SIAC is now one of the most prolific and important international arbitration centres. To mark 25 years since its establishment, SIAC has announced the release of the sixth edition of its arbitration rules, the SIAC Rules 2016, which will be effective as of 1 June 2016. A summary of the highlights of the SIAC Rules 2016, with the key changes, is set out below:
Improvements to the Expedited Procedure The Expedited Procedure under Rule 5 of the SIAC rules is a useful procedure available to parties to significantly cut down the timeframe of an arbitration in certain circumstances. Rule 5 of the SIAC Rules 2016 has been amended so that the maximum total value in dispute that can seek to utilise the Expedited Procedure is now SGD6 million (approximately £2.97 million or US$4.35 million as of today’s exchange rates). This now means a party may apply to the Registrar of SIAC asking for the arbitration to be conducted under the Expedited Procedure:
- If the amount in dispute is less than the equivalent of SGD6 million (this is the aggregate of the claim and any counterclaim and set off)
- If the parties agree; or
- If the case is one of exceptional urgency
In addition, the Tribunal now has the discretion to decide whether a claim under the Expedited Procedure is to be determined by looking at documentary evidence alone.
Further, if there is any conflict between the terms of the parties’ arbitration agreement and the terms of the Expedited Procedure, the latter takes precedent.
Multi-contract disputes Multi-contract disputes are increasingly common in international arbitration and they have at times proved difficult to manage efficiently. Procedural requirements for commencement of arbitration and consolidation often have left parties expending considerable time and cost in trying to get essentially the same dispute, albeit involving multiple contracts, determined efficiently by the same Tribunal at the same time. Through amendments to Rules 6 and 8, SIAC has now given claimants two alternatives where it has disputes arising out of multiple contracts:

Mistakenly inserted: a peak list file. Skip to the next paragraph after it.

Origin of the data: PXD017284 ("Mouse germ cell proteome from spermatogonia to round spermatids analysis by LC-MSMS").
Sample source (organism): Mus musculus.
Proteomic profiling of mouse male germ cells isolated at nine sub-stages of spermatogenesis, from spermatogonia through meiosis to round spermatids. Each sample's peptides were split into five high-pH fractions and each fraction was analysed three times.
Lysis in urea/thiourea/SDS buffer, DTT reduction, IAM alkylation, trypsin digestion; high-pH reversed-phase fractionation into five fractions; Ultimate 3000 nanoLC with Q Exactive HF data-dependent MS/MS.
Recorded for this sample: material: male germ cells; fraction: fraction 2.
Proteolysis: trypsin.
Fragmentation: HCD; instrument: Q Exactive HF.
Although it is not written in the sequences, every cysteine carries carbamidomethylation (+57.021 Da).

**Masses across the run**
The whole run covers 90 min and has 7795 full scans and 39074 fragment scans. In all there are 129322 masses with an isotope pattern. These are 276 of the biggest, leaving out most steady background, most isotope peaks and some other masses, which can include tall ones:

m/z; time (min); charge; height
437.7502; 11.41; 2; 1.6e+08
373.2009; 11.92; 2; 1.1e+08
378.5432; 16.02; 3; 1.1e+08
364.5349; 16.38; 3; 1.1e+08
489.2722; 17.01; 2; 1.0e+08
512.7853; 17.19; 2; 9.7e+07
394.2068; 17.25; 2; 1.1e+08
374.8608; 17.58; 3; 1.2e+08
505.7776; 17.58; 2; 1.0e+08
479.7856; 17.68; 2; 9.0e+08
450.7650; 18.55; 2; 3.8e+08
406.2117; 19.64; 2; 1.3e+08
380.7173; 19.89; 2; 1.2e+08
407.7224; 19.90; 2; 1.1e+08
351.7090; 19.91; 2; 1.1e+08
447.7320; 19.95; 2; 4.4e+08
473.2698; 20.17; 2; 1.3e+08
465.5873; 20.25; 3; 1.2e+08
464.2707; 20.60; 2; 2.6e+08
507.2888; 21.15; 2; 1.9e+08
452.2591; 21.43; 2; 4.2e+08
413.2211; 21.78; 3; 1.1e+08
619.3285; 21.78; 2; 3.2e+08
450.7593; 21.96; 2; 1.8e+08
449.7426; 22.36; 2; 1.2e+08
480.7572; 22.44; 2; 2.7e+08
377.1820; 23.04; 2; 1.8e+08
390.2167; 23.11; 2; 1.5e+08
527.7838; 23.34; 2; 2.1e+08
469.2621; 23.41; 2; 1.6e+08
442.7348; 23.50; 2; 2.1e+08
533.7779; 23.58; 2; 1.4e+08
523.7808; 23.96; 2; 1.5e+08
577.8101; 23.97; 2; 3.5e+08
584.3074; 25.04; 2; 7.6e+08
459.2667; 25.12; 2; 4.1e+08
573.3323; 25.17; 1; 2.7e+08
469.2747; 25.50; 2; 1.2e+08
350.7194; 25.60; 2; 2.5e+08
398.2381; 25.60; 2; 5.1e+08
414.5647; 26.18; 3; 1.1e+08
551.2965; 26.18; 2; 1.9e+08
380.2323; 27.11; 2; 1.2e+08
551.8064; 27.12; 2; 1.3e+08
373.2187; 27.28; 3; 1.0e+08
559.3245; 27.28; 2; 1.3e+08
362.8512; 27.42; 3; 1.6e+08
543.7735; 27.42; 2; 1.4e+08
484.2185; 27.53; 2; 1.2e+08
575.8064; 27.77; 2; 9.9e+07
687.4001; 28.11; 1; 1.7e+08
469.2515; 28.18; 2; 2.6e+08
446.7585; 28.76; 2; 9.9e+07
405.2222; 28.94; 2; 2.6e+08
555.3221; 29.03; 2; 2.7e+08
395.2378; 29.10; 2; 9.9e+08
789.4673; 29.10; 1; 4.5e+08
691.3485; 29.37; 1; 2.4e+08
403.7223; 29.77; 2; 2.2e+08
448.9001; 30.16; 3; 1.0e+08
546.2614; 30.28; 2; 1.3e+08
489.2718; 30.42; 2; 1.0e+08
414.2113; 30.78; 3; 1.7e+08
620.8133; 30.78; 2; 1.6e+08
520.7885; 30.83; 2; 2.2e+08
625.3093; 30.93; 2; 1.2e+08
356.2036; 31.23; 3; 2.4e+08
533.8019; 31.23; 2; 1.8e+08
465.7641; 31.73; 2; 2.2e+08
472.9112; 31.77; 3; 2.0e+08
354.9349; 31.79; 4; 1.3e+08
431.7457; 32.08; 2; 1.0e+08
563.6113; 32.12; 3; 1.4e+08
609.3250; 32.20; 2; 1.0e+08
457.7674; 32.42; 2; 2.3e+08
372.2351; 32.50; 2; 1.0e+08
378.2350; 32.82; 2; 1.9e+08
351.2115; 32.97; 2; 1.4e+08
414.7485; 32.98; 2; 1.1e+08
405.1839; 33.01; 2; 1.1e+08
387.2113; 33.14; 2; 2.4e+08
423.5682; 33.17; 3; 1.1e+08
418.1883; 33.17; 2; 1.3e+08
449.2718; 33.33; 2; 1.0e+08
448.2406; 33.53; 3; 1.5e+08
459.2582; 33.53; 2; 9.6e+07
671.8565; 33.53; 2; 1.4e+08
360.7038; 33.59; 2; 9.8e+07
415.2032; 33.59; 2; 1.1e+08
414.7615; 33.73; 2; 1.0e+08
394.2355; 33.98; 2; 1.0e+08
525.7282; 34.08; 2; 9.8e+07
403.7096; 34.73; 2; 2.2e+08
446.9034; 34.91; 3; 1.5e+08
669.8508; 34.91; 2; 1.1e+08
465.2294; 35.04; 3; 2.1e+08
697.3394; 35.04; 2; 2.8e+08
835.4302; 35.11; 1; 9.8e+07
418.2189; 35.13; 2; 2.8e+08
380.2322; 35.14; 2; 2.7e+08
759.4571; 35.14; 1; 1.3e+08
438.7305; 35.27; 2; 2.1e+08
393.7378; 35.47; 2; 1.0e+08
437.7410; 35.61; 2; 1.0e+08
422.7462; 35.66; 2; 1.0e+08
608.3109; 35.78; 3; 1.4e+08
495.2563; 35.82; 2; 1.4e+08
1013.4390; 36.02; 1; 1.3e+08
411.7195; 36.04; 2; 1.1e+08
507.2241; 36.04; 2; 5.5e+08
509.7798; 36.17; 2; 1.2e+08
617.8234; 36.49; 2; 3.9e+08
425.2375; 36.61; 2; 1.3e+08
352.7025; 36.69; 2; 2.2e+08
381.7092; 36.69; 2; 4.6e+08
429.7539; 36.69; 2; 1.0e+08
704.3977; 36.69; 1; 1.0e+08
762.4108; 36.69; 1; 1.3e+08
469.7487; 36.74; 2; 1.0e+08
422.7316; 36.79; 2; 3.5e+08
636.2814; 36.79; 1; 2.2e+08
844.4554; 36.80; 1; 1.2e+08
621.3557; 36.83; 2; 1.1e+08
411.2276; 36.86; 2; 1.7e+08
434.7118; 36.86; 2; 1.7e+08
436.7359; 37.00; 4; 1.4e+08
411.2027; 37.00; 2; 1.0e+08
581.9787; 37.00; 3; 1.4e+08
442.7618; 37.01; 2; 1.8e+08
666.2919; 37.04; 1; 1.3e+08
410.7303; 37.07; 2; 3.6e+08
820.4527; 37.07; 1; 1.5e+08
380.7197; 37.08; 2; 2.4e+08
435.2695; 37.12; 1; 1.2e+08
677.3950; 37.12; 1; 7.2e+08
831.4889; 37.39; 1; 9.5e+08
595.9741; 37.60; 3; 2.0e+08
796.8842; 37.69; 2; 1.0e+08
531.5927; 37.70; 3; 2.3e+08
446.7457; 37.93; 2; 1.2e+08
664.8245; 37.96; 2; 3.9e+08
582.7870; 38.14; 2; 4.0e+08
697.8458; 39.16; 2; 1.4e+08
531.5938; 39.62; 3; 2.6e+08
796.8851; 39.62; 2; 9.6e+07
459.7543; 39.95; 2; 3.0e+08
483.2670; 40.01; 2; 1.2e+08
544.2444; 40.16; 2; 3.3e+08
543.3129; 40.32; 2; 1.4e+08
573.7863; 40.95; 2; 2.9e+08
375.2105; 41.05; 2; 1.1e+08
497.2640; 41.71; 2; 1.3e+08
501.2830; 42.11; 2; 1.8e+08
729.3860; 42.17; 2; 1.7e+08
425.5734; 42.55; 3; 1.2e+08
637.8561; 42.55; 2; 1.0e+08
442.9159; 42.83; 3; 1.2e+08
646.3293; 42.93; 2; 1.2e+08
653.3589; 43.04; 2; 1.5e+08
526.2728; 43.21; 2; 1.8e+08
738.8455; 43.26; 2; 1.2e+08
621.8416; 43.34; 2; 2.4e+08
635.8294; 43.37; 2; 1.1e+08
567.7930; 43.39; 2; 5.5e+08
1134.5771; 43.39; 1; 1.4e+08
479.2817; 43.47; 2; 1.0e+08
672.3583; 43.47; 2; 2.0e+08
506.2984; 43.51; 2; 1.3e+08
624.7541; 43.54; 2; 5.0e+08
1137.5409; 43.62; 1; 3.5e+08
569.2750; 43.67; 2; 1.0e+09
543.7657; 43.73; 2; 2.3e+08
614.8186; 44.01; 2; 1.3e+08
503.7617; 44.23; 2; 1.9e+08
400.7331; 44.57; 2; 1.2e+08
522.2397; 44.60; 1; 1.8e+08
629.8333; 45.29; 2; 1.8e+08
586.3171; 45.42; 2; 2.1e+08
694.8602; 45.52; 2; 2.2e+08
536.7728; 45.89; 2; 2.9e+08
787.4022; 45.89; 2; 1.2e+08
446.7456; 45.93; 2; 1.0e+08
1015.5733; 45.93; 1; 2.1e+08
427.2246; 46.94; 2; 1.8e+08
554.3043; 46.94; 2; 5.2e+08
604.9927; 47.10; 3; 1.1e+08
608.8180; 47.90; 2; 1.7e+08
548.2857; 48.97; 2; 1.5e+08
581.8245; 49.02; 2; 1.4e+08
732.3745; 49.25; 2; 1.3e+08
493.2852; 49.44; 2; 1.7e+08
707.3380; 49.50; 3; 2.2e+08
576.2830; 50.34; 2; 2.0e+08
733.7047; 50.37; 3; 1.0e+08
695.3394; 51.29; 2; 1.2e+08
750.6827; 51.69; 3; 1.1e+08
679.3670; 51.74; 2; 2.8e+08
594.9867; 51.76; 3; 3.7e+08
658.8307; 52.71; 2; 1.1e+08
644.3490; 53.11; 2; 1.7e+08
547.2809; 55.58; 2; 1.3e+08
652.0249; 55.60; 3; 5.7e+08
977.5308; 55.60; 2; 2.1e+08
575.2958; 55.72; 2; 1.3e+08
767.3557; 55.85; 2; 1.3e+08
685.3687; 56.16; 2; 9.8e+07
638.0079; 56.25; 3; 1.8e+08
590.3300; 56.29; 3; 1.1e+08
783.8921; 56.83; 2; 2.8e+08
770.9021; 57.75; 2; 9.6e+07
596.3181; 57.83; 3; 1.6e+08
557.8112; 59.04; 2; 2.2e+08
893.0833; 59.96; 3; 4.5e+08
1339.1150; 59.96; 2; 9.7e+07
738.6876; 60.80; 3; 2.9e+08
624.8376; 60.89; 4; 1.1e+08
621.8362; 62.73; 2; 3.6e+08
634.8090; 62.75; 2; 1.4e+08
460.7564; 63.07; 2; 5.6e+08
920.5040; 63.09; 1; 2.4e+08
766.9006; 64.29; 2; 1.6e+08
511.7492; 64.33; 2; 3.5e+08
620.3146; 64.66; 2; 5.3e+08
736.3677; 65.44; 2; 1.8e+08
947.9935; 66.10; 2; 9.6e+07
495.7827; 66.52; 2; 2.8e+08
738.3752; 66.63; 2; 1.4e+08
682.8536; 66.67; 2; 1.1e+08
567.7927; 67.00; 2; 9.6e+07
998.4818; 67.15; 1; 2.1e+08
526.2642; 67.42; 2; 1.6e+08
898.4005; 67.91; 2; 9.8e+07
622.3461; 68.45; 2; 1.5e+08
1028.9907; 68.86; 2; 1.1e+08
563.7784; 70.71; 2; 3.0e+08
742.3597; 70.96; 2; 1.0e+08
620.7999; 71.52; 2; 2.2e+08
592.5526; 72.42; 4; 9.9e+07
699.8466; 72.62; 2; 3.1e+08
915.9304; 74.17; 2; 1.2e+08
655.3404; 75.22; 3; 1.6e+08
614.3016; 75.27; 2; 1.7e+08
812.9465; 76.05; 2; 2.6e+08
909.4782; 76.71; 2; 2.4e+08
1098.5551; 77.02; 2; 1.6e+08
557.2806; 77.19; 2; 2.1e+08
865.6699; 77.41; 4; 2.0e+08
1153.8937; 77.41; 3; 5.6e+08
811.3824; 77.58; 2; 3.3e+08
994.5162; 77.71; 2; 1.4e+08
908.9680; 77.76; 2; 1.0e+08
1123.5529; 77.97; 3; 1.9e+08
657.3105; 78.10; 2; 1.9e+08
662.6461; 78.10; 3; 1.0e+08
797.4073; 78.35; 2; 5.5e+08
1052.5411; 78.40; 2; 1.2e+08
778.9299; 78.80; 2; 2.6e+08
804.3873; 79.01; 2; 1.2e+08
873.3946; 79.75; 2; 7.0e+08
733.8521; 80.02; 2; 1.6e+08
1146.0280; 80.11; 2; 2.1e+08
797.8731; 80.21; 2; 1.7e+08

- A claimant can file a notice of arbitration for each contract and at the same time submit an application for consolidation of the arbitrations; or
- A claimant can file a single notice of arbitration for all the contracts, in which case it will be deemed to have commenced multiple arbitrations, albeit the notice of arbitration will be considered to be an application to consolidate all of those arbitrations.
Further, the SIAC Rules 2016 now enable a party to apply to the Court of Arbitration of SIAC to consolidate multiple arbitrations prior to the constitution of any Tribunal, without prejudicing its right to be involved in the appointment of the arbitrators. If a consolidation application is made after the constitution of a tribunal, then it will be the Tribunal who determines the application, in conjunction with the Registrar of SIAC.
Joinder/intervention The subject of parties joining or being joined to existing arbitrations is becoming an increasingly important consideration in international arbitration and it has often been a difficult issue to address, bearing in mind how critical it is to be clear on the scope of, and the parties to, an arbitration agreement. Nevertheless, multi-contract and multi-party disputes are common in international arbitration, and the major arbitration centres need to recognise this. Rule 7 of the SIAC Rules 2016 now enables both parties and non-parties to apply for either joinder or intervention. In addition, such application can be made either prior to the appointment of any arbitrator or following the constitution of the Tribunal.
Reasoning in relation to arbitrator challenges Although it is regrettable that such circumstances can arise in international arbitration, there can be times when parties are left with no choice but to bring issues as to an arbitrator’s impartiality or independence to the attention of the appointing body, so that it may be ruled upon. SIAC has supplemented its existing procedure for challenging arbitrators, as now, under Rule 15 of the SIAC Rules 2016, the Court of Arbitration of SIAC will provide reasoned decisions on challenges brought against arbitrators. This will hopefully increase transparency in how the Court of Arbitration of SIAC has considered and addressed points raised by parties as to the impartiality or independence of arbitrators, which are important issues. Further, the administrative fees for bringing an arbitrator challenge are now fixed at SGD8,000.